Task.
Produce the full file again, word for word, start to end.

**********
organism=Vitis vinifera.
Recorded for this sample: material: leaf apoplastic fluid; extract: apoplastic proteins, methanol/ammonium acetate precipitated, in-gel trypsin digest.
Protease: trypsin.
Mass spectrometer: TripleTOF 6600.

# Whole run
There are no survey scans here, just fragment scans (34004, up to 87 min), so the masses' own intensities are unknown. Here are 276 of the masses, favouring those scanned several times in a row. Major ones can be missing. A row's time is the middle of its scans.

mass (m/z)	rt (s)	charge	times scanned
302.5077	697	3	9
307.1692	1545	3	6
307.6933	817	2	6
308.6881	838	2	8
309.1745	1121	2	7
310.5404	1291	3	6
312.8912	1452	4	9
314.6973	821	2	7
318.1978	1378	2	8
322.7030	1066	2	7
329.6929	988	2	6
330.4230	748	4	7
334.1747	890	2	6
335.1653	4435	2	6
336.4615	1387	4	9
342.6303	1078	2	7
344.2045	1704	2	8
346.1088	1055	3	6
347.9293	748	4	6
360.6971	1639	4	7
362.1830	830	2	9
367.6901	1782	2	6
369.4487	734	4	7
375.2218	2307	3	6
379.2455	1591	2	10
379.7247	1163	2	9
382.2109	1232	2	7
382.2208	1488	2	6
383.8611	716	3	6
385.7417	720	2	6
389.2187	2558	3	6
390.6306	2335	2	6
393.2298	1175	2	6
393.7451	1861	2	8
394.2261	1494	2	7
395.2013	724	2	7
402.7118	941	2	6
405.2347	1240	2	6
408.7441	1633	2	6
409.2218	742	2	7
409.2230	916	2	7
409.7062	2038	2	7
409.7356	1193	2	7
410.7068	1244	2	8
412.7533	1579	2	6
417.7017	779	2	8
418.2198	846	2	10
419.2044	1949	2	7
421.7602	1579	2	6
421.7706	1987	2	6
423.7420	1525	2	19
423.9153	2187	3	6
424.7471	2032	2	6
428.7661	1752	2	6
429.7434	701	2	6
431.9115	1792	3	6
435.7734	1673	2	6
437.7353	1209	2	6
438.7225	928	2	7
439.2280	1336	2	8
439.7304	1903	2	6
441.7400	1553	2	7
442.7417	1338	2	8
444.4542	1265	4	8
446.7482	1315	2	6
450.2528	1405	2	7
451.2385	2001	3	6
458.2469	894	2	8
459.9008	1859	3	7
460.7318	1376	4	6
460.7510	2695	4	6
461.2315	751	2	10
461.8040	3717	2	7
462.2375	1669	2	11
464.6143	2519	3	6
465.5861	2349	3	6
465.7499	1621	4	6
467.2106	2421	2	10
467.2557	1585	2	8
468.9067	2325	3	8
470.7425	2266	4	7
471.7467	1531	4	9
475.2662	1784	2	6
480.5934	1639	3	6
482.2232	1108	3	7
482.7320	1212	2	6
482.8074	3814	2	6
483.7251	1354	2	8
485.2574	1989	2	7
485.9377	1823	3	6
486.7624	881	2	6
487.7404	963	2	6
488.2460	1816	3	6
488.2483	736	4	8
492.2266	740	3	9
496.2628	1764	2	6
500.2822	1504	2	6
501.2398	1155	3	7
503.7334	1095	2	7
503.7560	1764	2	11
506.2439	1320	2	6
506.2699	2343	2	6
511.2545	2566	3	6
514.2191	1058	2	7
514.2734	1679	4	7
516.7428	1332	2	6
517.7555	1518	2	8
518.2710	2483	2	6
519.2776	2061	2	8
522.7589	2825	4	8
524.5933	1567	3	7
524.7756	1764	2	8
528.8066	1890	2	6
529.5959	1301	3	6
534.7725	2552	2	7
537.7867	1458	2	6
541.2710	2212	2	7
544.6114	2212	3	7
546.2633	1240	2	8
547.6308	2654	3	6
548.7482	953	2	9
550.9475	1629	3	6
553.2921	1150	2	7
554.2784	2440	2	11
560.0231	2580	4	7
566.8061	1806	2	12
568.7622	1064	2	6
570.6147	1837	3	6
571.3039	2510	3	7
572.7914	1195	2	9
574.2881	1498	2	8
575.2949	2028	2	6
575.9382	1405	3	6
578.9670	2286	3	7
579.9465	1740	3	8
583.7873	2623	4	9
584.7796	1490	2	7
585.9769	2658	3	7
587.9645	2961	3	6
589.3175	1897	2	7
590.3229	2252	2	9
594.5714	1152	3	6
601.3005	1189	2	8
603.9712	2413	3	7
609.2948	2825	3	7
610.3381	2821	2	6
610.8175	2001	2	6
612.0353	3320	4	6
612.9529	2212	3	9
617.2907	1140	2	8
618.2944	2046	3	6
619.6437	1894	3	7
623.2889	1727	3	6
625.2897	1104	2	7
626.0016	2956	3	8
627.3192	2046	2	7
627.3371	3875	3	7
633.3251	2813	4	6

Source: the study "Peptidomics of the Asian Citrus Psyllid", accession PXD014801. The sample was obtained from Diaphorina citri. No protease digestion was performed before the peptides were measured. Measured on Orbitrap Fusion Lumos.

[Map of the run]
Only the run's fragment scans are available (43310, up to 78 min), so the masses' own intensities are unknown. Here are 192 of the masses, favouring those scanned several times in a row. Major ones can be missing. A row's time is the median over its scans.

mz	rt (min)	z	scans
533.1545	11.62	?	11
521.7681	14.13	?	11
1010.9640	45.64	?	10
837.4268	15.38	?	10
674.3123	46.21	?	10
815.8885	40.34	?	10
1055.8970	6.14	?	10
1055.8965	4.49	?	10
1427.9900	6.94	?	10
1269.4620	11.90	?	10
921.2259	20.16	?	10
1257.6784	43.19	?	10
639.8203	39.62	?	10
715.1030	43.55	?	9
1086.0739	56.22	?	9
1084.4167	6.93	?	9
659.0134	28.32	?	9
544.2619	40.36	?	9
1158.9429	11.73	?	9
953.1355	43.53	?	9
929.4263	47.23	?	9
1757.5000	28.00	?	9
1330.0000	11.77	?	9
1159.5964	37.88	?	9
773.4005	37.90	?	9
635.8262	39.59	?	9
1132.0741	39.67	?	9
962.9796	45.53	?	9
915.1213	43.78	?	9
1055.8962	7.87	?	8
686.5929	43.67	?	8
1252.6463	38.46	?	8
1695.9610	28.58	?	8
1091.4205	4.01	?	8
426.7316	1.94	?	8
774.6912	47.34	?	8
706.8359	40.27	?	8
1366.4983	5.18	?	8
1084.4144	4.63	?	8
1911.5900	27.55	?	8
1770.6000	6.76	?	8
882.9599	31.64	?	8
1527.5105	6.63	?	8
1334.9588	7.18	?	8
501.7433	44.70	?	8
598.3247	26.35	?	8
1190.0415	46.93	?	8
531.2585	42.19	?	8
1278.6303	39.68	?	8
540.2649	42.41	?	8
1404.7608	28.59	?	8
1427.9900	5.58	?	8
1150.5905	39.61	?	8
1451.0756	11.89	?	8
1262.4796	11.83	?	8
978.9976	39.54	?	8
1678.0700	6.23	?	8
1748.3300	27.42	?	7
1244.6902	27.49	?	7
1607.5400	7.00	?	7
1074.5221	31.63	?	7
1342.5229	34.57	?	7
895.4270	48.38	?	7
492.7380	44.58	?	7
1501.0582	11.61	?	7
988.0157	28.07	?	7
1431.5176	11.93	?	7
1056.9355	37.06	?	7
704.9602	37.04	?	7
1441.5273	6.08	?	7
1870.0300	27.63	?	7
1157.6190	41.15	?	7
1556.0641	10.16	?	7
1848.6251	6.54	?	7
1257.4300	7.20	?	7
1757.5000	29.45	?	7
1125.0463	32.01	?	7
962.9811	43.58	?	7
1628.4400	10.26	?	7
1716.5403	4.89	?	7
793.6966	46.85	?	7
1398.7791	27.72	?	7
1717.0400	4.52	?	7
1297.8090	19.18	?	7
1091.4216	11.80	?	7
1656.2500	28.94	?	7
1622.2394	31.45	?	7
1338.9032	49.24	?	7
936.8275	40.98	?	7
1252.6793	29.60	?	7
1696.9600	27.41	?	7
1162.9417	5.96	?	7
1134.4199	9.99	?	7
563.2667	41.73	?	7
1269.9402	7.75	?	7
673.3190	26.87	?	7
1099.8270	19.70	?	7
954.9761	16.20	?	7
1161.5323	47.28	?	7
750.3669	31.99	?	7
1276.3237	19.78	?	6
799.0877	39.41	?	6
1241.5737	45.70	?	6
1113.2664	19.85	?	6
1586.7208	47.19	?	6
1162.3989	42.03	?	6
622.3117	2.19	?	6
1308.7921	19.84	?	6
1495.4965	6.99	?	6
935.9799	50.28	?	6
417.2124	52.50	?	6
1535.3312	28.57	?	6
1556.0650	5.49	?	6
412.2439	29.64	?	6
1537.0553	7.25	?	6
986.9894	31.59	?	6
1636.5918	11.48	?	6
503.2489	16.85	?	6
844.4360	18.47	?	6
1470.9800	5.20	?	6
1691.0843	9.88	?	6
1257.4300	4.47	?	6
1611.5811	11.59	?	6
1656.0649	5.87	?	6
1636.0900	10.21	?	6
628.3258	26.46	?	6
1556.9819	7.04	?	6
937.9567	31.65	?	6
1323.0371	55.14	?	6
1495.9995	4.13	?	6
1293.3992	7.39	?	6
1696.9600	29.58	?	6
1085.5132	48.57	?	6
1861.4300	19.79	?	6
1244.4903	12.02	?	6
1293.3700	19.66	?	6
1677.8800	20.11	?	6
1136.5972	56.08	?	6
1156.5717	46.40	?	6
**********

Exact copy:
organism=Vitis vinifera.
Recorded for this sample: material: leaf apoplastic fluid; extract: apoplastic proteins, methanol/ammonium acetate precipitated, in-gel trypsin digest.
Protease: trypsin.
Mass spectrometer: TripleTOF 6600.

# Whole run
There are no survey scans here, just fragment scans (34004, up to 87 min), so the masses' own intensities are unknown. Here are 276 of the masses, favouring those scanned several times in a row. Major ones can be missing. A row's time is the middle of its scans.

mass (m/z)	rt (s)	charge	times scanned
302.5077	697	3	9
307.1692	1545	3	6
307.6933	817	2	6
308.6881	838	2	8
309.1745	1121	2	7
310.5404	1291	3	6
312.8912	1452	4	9
314.6973	821	2	7
318.1978	1378	2	8
322.7030	1066	2	7
329.6929	988	2	6
330.4230	748	4	7
334.1747	890	2	6
335.1653	4435	2	6
336.4615	1387	4	9
342.6303	1078	2	7
344.2045	1704	2	8
346.1088	1055	3	6
347.9293	748	4	6
360.6971	1639	4	7
362.1830	830	2	9
367.6901	1782	2	6
369.4487	734	4	7
375.2218	2307	3	6
379.2455	1591	2	10
379.7247	1163	2	9
382.2109	1232	2	7
382.2208	1488	2	6
383.8611	716	3	6
385.7417	720	2	6
389.2187	2558	3	6
390.6306	2335	2	6
393.2298	1175	2	6
393.7451	1861	2	8
394.2261	1494	2	7
395.2013	724	2	7
402.7118	941	2	6
405.2347	1240	2	6
408.7441	1633	2	6
409.2218	742	2	7
409.2230	916	2	7
409.7062	2038	2	7
409.7356	1193	2	7
410.7068	1244	2	8
412.7533	1579	2	6
417.7017	779	2	8
418.2198	846	2	10
419.2044	1949	2	7
421.7602	1579	2	6
421.7706	1987	2	6
423.7420	1525	2	19
423.9153	2187	3	6
424.7471	2032	2	6
428.7661	1752	2	6
429.7434	701	2	6
431.9115	1792	3	6
435.7734	1673	2	6
437.7353	1209	2	6
438.7225	928	2	7
439.2280	1336	2	8
439.7304	1903	2	6
441.7400	1553	2	7
442.7417	1338	2	8
444.4542	1265	4	8
446.7482	1315	2	6
450.2528	1405	2	7
451.2385	2001	3	6
458.2469	894	2	8
459.9008	1859	3	7
460.7318	1376	4	6
460.7510	2695	4	6
461.2315	751	2	10
461.8040	3717	2	7
462.2375	1669	2	11
464.6143	2519	3	6
465.5861	2349	3	6
465.7499	1621	4	6
467.2106	2421	2	10
467.2557	1585	2	8
468.9067	2325	3	8
470.7425	2266	4	7
471.7467	1531	4	9
475.2662	1784	2	6
480.5934	1639	3	6
482.2232	1108	3	7
482.7320	1212	2	6
482.8074	3814	2	6
483.7251	1354	2	8
485.2574	1989	2	7
485.9377	1823	3	6
486.7624	881	2	6
487.7404	963	2	6
488.2460	1816	3	6
488.2483	736	4	8
492.2266	740	3	9
496.2628	1764	2	6
500.2822	1504	2	6
501.2398	1155	3	7
503.7334	1095	2	7
503.7560	1764	2	11
506.2439	1320	2	6
506.2699	2343	2	6
511.2545	2566	3	6
514.2191	1058	2	7
514.2734	1679	4	7
516.7428	1332	2	6
517.7555	1518	2	8
518.2710	2483	2	6
519.2776	2061	2	8
522.7589	2825	4	8
524.5933	1567	3	7
524.7756	1764	2	8
528.8066	1890	2	6
529.5959	1301	3	6
534.7725	2552	2	7
537.7867	1458	2	6
541.2710	2212	2	7
544.6114	2212	3	7
546.2633	1240	2	8
547.6308	2654	3	6
548.7482	953	2	9
550.9475	1629	3	6
553.2921	1150	2	7
554.2784	2440	2	11
560.0231	2580	4	7
566.8061	1806	2	12
568.7622	1064	2	6
570.6147	1837	3	6
571.3039	2510	3	7
572.7914	1195	2	9
574.2881	1498	2	8
575.2949	2028	2	6
575.9382	1405	3	6
578.9670	2286	3	7
579.9465	1740	3	8
583.7873	2623	4	9
584.7796	1490	2	7
585.9769	2658	3	7
587.9645	2961	3	6
589.3175	1897	2	7
590.3229	2252	2	9
594.5714	1152	3	6
601.3005	1189	2	8
603.9712	2413	3	7
609.2948	2825	3	7
610.3381	2821	2	6
610.8175	2001	2	6
612.0353	3320	4	6
612.9529	2212	3	9
617.2907	1140	2	8
618.2944	2046	3	6
619.6437	1894	3	7
623.2889	1727	3	6
625.2897	1104	2	7
626.0016	2956	3	8
627.3192	2046	2	7
627.3371	3875	3	7
633.3251	2813	4	6

Source: the study "Peptidomics of the Asian Citrus Psyllid", accession PXD014801. The sample was obtained from Diaphorina citri. No protease digestion was performed before the peptides were measured. Measured on Orbitrap Fusion Lumos.

[Map of the run]
Only the run's fragment scans are available (43310, up to 78 min), so the masses' own intensities are unknown. Here are 192 of the masses, favouring those scanned several times in a row. Major ones can be missing. A row's time is the median over its scans.

mz	rt (min)	z	scans
533.1545	11.62	?	11
521.7681	14.13	?	11
1010.9640	45.64	?	10
837.4268	15.38	?	10
674.3123	46.21	?	10
815.8885	40.34	?	10
1055.8970	6.14	?	10
1055.8965	4.49	?	10
1427.9900	6.94	?	10
1269.4620	11.90	?	10
921.2259	20.16	?	10
1257.6784	43.19	?	10
639.8203	39.62	?	10
715.1030	43.55	?	9
1086.0739	56.22	?	9
1084.4167	6.93	?	9
659.0134	28.32	?	9
544.2619	40.36	?	9
1158.9429	11.73	?	9
953.1355	43.53	?	9
929.4263	47.23	?	9
1757.5000	28.00	?	9
1330.0000	11.77	?	9
1159.5964	37.88	?	9
773.4005	37.90	?	9
635.8262	39.59	?	9
1132.0741	39.67	?	9
962.9796	45.53	?	9
915.1213	43.78	?	9
1055.8962	7.87	?	8
686.5929	43.67	?	8
1252.6463	38.46	?	8
1695.9610	28.58	?	8
1091.4205	4.01	?	8
426.7316	1.94	?	8
774.6912	47.34	?	8
706.8359	40.27	?	8
1366.4983	5.18	?	8
1084.4144	4.63	?	8
1911.5900	27.55	?	8
1770.6000	6.76	?	8
882.9599	31.64	?	8
1527.5105	6.63	?	8
1334.9588	7.18	?	8
501.7433	44.70	?	8
598.3247	26.35	?	8
1190.0415	46.93	?	8
531.2585	42.19	?	8
1278.6303	39.68	?	8
540.2649	42.41	?	8
1404.7608	28.59	?	8
1427.9900	5.58	?	8
1150.5905	39.61	?	8
1451.0756	11.89	?	8
1262.4796	11.83	?	8
978.9976	39.54	?	8
1678.0700	6.23	?	8
1748.3300	27.42	?	7
1244.6902	27.49	?	7
1607.5400	7.00	?	7
1074.5221	31.63	?	7
1342.5229	34.57	?	7
895.4270	48.38	?	7
492.7380	44.58	?	7
1501.0582	11.61	?	7
988.0157	28.07	?	7
1431.5176	11.93	?	7
1056.9355	37.06	?	7
704.9602	37.04	?	7
1441.5273	6.08	?	7
1870.0300	27.63	?	7
1157.6190	41.15	?	7
1556.0641	10.16	?	7
1848.6251	6.54	?	7
1257.4300	7.20	?	7
1757.5000	29.45	?	7
1125.0463	32.01	?	7
962.9811	43.58	?	7
1628.4400	10.26	?	7
1716.5403	4.89	?	7
793.6966	46.85	?	7
1398.7791	27.72	?	7
1717.0400	4.52	?	7
1297.8090	19.18	?	7
1091.4216	11.80	?	7
1656.2500	28.94	?	7
1622.2394	31.45	?	7
1338.9032	49.24	?	7
936.8275	40.98	?	7
1252.6793	29.60	?	7
1696.9600	27.41	?	7
1162.9417	5.96	?	7
1134.4199	9.99	?	7
563.2667	41.73	?	7
1269.9402	7.75	?	7
673.3190	26.87	?	7
1099.8270	19.70	?	7
954.9761	16.20	?	7
1161.5323	47.28	?	7
750.3669	31.99	?	7
1276.3237	19.78	?	6
799.0877	39.41	?	6
1241.5737	45.70	?	6
1113.2664	19.85	?	6
1586.7208	47.19	?	6
1162.3989	42.03	?	6
622.3117	2.19	?	6
1308.7921	19.84	?	6
1495.4965	6.99	?	6
935.9799	50.28	?	6
417.2124	52.50	?	6
1535.3312	28.57	?	6
1556.0650	5.49	?	6
412.2439	29.64	?	6
1537.0553	7.25	?	6
986.9894	31.59	?	6
1636.5918	11.48	?	6
503.2489	16.85	?	6
844.4360	18.47	?	6
1470.9800	5.20	?	6
1691.0843	9.88	?	6
1257.4300	4.47	?	6
1611.5811	11.59	?	6
1656.0649	5.87	?	6
1636.0900	10.21	?	6
628.3258	26.46	?	6
1556.9819	7.04	?	6
937.9567	31.65	?	6
1323.0371	55.14	?	6
1495.9995	4.13	?	6
1293.3992	7.39	?	6
1696.9600	29.58	?	6
1085.5132	48.57	?	6
1861.4300	19.79	?	6
1244.4903	12.02	?	6
1293.3700	19.66	?	6
1677.8800	20.11	?	6
1136.5972	56.08	?	6
1156.5717	46.40	?	6